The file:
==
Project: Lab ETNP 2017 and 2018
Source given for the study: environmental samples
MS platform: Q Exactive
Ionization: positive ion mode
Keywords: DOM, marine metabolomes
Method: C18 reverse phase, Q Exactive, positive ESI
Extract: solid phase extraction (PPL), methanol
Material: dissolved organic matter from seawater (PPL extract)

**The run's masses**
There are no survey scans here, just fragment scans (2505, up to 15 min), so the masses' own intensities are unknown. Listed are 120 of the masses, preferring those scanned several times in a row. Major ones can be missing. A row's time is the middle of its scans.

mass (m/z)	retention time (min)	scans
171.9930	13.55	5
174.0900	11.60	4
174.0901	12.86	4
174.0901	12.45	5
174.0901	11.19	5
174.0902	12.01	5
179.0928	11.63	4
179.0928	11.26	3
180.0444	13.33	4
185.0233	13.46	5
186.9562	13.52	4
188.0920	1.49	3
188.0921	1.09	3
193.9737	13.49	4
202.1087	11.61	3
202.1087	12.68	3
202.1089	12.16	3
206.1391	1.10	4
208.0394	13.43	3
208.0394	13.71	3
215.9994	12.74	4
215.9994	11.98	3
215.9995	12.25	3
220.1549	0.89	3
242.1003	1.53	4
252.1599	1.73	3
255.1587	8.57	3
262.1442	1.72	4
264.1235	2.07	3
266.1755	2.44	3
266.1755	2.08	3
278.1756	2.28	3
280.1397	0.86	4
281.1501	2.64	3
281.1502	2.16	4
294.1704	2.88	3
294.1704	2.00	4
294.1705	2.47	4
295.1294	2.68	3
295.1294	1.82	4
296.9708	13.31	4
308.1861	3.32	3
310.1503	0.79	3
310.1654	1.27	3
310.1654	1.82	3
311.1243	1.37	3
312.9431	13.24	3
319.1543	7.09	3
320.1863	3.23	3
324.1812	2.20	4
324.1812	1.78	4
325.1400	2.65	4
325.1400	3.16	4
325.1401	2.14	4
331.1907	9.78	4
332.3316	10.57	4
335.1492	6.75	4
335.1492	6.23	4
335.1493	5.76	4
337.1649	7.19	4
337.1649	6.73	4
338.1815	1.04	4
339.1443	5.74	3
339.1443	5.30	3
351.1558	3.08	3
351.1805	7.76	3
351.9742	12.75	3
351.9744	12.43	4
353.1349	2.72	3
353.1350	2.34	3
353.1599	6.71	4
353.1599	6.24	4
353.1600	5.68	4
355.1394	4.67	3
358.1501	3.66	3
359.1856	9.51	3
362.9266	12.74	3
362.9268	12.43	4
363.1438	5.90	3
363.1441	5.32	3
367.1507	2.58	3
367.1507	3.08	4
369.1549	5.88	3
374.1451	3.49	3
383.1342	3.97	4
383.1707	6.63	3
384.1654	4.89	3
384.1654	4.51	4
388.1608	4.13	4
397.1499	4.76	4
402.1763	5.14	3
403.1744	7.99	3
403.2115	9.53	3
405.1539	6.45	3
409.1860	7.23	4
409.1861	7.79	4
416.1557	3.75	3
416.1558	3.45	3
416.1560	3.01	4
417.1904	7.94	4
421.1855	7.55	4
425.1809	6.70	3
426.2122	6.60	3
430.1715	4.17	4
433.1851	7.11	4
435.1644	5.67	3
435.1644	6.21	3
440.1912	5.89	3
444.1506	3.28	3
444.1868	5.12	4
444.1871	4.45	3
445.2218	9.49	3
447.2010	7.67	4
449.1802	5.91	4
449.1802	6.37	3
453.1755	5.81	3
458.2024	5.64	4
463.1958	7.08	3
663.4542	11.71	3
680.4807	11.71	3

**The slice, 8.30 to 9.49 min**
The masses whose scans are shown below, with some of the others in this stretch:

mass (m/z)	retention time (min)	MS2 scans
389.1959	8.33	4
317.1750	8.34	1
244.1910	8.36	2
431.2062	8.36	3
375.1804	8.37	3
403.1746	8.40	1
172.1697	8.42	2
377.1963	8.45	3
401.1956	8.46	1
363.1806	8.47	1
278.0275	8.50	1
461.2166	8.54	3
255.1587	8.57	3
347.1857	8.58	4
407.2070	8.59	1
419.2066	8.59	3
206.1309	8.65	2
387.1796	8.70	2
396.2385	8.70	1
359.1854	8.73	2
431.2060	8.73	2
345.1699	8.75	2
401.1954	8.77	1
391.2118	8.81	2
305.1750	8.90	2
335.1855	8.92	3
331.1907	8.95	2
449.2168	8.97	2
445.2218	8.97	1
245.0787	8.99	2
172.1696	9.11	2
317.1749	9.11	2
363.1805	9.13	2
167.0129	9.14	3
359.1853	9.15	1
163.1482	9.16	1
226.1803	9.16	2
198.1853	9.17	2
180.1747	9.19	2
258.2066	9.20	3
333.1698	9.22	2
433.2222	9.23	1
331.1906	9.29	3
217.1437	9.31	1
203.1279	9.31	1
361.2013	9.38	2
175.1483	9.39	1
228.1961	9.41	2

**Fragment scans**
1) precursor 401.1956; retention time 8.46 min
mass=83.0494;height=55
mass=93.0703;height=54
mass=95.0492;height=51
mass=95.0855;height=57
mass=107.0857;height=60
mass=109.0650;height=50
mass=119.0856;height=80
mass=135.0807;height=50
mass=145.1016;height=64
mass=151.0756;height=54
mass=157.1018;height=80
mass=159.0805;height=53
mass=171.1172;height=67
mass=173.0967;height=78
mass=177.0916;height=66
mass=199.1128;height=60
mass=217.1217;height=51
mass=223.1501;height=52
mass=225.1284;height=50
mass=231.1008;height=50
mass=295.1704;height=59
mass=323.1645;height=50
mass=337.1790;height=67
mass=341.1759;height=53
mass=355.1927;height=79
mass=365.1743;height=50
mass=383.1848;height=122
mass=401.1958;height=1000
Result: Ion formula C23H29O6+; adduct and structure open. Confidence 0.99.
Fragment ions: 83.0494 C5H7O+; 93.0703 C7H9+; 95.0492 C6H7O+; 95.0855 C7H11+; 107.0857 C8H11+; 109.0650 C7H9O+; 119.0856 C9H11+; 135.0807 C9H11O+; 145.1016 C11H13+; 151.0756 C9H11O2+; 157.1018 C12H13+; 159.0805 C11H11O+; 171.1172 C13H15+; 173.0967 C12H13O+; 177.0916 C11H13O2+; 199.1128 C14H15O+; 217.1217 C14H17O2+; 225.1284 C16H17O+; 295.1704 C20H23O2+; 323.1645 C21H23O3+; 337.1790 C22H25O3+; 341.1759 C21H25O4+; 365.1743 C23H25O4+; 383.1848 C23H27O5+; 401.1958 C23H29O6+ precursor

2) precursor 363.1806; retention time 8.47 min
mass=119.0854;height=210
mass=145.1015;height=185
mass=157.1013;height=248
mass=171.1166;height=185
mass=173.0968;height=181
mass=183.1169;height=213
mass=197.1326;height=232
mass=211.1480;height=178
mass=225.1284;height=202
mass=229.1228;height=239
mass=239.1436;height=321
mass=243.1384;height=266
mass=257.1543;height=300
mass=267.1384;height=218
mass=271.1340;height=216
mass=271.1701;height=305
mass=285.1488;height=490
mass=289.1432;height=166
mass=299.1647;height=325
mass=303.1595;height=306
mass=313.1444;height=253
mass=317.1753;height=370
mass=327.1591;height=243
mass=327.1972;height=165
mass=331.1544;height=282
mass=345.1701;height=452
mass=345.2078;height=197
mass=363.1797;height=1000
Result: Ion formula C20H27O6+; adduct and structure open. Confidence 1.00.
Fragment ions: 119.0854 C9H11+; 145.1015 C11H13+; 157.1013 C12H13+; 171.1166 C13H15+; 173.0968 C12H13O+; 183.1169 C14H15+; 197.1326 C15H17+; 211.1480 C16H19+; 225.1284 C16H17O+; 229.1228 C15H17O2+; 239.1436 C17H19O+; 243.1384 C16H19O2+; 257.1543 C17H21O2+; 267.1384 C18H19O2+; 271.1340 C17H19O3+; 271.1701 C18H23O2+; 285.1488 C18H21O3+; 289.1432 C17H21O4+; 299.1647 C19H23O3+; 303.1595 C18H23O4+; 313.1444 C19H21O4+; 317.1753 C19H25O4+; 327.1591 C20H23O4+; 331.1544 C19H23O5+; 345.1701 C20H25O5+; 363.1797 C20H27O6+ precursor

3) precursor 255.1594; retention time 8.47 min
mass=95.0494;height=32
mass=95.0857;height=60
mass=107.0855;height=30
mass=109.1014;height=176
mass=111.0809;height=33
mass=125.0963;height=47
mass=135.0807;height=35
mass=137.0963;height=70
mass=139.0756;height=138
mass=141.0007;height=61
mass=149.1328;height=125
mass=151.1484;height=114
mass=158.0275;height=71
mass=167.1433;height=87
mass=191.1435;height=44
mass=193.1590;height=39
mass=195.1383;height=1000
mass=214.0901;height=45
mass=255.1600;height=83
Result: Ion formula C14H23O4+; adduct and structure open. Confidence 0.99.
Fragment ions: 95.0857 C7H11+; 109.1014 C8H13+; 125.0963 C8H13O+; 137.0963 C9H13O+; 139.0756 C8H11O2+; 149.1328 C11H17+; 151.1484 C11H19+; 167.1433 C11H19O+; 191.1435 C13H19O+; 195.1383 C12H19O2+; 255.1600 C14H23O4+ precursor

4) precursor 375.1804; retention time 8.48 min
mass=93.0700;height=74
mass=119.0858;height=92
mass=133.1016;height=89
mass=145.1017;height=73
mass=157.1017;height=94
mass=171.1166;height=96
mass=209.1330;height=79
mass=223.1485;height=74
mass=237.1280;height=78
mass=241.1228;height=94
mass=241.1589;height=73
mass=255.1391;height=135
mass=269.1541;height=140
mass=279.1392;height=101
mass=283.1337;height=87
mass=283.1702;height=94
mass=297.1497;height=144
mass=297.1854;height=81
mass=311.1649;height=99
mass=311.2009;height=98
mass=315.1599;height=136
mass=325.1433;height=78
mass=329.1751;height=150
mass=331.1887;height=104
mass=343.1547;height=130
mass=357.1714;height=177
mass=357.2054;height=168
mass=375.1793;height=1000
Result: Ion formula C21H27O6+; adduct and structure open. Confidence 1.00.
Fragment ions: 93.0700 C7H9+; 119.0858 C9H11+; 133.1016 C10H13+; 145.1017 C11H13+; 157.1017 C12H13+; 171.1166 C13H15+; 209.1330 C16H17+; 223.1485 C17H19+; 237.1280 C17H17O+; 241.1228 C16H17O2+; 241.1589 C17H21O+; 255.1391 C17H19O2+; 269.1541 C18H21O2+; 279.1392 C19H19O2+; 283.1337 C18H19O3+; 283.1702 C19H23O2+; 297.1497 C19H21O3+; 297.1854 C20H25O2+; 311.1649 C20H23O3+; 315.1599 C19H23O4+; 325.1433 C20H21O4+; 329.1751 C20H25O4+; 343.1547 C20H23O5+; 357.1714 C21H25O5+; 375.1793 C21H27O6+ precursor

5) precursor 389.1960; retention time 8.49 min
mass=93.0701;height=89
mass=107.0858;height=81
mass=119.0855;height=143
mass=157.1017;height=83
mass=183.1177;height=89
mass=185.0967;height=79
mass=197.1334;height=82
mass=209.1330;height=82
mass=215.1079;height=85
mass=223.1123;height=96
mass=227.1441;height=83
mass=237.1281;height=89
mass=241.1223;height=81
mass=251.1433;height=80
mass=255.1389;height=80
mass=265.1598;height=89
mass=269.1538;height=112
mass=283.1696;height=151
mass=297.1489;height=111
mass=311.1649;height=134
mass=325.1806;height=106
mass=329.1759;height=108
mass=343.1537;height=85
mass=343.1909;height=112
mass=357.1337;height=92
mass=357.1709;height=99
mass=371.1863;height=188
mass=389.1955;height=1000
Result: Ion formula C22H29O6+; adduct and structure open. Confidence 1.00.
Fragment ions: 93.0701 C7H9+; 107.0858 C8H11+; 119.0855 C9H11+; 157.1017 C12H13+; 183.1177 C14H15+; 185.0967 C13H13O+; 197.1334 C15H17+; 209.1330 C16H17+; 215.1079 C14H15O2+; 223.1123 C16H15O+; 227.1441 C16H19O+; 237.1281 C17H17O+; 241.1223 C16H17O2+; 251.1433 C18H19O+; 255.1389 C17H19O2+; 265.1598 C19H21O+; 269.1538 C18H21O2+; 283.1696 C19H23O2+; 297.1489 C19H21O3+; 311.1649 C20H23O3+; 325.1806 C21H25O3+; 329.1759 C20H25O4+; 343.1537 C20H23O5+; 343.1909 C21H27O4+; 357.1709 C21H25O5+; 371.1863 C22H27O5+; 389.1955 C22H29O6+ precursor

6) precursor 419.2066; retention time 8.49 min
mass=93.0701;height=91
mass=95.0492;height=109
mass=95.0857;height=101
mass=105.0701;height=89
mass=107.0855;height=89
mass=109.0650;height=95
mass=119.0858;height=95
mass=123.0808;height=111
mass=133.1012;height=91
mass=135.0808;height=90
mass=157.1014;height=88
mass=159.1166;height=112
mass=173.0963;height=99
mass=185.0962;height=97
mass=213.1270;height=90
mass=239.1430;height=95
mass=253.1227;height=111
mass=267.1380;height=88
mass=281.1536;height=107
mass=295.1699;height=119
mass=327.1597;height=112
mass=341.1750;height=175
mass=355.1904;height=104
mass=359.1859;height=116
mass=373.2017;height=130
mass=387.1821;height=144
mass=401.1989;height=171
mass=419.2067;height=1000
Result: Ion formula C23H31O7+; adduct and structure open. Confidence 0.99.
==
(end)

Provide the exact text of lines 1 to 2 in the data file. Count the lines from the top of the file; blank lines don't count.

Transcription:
Project: Lab ETNP 2017 and 2018
Source given for the study: environmental samples